Posts Tagged ‘carling

26
Oct
08

Light rail along Carling

Alternate title: *sigh* Oh god, not this again

I meant to post about this a few days ago, when Public Transit in Ottawa pointed it out, but Councilor Clive Doucet is calling for the City to consider using Carling Avenue as a corridor for our future LRT system. Now, setting aside the fact that this is a debate that should have been concluded six months ago when the transit alternatives were being debated, I can’t help but feel this is an incredibly silly idea.

On the surface, it seems good, I must admit. Doucet is right, Carling is a heavily populated corridor along much of its length—though I think the 300,000 figure he claims is rather optomistic, that being close to the entire pre-amalgamation population of the Ottawa city proper—and is more centrally located than the Ottawa River Parkway, the currently favoured corridor.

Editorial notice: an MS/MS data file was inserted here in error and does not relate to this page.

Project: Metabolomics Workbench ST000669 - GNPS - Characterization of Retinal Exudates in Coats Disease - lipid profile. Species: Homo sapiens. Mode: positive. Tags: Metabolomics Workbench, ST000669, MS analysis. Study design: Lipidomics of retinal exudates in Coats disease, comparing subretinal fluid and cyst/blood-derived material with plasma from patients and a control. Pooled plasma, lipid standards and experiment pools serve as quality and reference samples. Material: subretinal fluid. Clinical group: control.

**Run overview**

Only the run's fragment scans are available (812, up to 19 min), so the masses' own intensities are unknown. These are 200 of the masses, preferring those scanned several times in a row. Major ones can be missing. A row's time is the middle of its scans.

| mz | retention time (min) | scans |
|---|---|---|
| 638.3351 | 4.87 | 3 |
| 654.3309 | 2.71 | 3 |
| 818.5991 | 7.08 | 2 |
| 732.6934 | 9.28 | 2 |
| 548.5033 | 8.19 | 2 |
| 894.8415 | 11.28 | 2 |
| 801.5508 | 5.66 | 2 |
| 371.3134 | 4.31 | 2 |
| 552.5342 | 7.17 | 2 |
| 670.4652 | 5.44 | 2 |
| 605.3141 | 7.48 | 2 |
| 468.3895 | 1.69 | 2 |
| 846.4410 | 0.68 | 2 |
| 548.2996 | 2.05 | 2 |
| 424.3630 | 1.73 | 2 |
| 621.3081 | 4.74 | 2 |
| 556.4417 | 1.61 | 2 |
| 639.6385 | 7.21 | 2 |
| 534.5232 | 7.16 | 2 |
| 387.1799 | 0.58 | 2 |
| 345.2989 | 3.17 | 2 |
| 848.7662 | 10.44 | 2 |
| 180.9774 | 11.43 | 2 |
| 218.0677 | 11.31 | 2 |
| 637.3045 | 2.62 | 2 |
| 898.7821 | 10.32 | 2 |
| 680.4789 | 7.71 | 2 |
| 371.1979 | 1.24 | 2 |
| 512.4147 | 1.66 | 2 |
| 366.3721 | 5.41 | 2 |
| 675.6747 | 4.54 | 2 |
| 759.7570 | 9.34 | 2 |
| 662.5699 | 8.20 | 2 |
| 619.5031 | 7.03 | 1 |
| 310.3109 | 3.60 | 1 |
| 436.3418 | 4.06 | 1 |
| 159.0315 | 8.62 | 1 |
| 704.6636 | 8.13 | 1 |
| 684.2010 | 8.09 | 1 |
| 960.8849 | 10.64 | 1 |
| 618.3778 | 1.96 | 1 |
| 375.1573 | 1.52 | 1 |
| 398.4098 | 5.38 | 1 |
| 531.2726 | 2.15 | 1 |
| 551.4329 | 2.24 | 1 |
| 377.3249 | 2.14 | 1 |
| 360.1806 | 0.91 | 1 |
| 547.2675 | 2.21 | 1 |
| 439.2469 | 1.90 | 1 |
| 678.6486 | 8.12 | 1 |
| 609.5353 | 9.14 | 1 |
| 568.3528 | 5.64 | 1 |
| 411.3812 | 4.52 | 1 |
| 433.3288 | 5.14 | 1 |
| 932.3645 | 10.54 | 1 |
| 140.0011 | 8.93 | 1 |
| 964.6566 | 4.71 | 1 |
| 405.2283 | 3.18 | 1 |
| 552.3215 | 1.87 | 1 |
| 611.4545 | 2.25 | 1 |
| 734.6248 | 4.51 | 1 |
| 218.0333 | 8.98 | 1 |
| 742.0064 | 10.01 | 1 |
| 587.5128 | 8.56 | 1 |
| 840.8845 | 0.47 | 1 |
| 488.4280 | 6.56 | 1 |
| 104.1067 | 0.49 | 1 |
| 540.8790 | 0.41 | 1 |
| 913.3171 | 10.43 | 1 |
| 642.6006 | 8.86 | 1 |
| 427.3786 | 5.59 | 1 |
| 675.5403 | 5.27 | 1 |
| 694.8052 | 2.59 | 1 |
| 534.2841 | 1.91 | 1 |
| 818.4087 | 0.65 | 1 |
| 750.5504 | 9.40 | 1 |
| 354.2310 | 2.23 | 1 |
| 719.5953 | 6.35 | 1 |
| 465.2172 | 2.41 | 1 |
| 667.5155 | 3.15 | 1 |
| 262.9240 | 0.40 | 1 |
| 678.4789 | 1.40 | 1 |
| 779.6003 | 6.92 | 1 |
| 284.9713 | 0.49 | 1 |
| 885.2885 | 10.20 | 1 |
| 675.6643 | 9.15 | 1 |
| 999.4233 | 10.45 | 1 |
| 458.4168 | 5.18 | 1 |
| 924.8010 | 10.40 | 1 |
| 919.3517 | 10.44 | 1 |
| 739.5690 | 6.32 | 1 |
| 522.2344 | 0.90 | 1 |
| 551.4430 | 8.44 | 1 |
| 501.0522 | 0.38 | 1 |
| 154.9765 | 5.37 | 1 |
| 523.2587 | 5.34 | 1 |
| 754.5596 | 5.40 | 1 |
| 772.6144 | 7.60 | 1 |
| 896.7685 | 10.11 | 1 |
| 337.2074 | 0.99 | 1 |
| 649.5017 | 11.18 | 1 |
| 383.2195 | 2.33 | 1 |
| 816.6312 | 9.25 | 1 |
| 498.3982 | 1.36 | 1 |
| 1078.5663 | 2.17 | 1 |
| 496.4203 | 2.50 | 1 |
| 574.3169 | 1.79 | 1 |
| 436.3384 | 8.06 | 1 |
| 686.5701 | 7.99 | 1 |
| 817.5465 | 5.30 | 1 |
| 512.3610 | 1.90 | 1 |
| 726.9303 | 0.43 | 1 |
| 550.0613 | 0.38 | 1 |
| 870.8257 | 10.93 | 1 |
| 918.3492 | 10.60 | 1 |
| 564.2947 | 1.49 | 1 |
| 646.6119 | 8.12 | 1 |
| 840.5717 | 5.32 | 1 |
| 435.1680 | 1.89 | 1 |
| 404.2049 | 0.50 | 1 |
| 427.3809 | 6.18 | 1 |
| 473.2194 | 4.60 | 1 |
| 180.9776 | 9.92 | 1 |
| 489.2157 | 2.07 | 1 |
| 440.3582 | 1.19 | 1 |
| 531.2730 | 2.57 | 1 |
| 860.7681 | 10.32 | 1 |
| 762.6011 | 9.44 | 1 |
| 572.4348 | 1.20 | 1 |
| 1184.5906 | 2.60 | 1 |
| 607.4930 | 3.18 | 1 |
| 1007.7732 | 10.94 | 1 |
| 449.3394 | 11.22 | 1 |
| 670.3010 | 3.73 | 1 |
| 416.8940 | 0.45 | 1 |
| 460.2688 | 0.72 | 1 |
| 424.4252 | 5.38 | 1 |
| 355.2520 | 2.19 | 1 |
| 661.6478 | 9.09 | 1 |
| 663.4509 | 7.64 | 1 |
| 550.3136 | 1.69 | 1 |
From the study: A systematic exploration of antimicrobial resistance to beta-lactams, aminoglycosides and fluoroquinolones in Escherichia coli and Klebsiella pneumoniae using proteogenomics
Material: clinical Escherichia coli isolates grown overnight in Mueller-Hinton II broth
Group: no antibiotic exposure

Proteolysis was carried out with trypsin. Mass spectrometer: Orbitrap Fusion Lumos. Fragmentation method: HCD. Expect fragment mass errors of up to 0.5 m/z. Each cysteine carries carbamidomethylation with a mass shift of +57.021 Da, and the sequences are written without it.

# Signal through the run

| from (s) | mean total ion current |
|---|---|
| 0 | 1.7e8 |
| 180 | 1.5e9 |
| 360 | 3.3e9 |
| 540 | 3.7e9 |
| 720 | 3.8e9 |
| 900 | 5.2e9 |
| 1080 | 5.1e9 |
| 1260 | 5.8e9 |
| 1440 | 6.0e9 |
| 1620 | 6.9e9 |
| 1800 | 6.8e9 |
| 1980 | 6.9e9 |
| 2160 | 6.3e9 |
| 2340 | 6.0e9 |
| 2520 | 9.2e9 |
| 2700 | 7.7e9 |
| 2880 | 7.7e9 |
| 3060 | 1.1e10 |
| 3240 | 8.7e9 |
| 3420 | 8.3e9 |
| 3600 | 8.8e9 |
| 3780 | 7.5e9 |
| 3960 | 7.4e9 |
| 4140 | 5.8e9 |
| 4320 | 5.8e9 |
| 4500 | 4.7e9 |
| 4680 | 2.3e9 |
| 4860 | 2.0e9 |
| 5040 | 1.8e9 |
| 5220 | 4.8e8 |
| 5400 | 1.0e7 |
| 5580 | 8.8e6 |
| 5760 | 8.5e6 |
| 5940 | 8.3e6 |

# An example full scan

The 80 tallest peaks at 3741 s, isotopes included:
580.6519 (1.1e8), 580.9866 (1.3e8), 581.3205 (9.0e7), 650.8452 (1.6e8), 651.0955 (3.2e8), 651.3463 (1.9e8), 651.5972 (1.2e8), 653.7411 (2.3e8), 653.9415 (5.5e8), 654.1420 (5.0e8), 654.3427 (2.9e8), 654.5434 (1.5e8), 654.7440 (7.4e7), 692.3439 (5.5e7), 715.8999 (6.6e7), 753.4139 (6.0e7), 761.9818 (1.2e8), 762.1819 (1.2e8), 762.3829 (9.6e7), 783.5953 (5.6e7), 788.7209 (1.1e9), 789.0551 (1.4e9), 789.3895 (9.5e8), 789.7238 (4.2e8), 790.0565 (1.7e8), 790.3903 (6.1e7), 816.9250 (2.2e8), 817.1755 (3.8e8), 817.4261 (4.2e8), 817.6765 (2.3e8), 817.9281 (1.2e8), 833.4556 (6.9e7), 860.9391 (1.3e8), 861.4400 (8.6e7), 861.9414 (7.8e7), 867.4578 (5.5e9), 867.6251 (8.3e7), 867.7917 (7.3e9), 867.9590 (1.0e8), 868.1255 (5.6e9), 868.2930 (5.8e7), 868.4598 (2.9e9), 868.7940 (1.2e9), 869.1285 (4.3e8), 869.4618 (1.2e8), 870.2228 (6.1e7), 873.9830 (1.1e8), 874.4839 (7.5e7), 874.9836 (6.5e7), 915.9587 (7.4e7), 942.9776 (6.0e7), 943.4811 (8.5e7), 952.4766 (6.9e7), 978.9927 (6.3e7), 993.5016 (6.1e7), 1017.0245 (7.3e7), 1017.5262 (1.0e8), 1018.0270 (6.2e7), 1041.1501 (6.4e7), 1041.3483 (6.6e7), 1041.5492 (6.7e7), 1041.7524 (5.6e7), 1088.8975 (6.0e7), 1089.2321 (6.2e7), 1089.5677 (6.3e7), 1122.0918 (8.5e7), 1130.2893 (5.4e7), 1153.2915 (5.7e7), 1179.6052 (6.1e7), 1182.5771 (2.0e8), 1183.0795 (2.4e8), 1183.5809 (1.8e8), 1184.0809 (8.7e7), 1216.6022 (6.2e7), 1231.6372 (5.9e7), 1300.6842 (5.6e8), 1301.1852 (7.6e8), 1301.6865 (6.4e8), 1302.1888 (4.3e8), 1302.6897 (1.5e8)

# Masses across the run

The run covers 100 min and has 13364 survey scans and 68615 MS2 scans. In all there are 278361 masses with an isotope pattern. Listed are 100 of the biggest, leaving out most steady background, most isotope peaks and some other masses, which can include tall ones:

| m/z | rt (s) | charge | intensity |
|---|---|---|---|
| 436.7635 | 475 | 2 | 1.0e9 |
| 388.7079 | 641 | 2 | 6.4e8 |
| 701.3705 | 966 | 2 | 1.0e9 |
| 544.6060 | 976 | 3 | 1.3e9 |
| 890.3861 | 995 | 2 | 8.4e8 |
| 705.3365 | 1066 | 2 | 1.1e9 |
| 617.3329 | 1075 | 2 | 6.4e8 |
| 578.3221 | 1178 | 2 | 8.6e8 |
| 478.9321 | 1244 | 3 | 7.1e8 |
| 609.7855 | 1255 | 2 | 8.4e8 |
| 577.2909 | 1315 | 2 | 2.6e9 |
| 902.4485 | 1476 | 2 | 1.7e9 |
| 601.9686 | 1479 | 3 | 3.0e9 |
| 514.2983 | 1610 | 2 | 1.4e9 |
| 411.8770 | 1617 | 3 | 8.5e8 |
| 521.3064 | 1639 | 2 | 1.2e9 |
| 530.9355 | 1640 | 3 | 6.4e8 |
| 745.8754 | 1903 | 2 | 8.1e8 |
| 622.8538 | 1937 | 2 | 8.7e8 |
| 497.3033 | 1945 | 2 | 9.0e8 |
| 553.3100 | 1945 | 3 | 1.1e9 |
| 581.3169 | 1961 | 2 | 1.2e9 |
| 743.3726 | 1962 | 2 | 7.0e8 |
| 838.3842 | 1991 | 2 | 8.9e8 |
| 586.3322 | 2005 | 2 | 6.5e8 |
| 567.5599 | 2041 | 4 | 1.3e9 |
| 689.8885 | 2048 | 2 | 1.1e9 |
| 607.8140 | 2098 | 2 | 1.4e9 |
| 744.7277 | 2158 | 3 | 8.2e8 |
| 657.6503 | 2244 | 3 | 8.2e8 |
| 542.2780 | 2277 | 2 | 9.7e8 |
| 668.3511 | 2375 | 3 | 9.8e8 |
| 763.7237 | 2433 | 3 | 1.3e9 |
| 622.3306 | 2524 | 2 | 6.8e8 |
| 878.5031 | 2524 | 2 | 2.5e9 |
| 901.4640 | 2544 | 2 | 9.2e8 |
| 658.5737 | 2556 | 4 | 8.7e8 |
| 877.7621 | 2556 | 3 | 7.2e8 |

Of course, there that has to be followed up with a “but”. And in this case, it’s a big one. For Carling to work as a rapid transit corridor (and we are, I hope, trying to actually build rapid transit), the City would likely need to invest millions of dollars extra to build either a subway or an elevated rail line. Mr. Doucet seems to be calling for something more akin to a streetcar line built in its own right-of-way up the middle of the street, and  using “gates” to block of intersections. I’m not entirely sure what he means, but I’m presuming standard railway crossing gates, much like these in Los Angeles. That doesn’t exactly seem ideal to me, especially given the frequency of trains we’d likely be seeing on such a line.

The bottom line is, I think that running trains along Carling is a great idea if we want to cripple our new system before we even build it. Imagine riding Vancouver’s SkyTrain system, which is generally pretty sleek, fast and modern, and then turning a corner and finding yourself on Toronto’s St. Clair or Harbourfront streetcar. It’d be like you just changed to a completely different (and much slower) transit system, and would make Ottawa’s new transit system a laughingstock in Canada. I sincerely hope that the City is able to see beyond this proposal.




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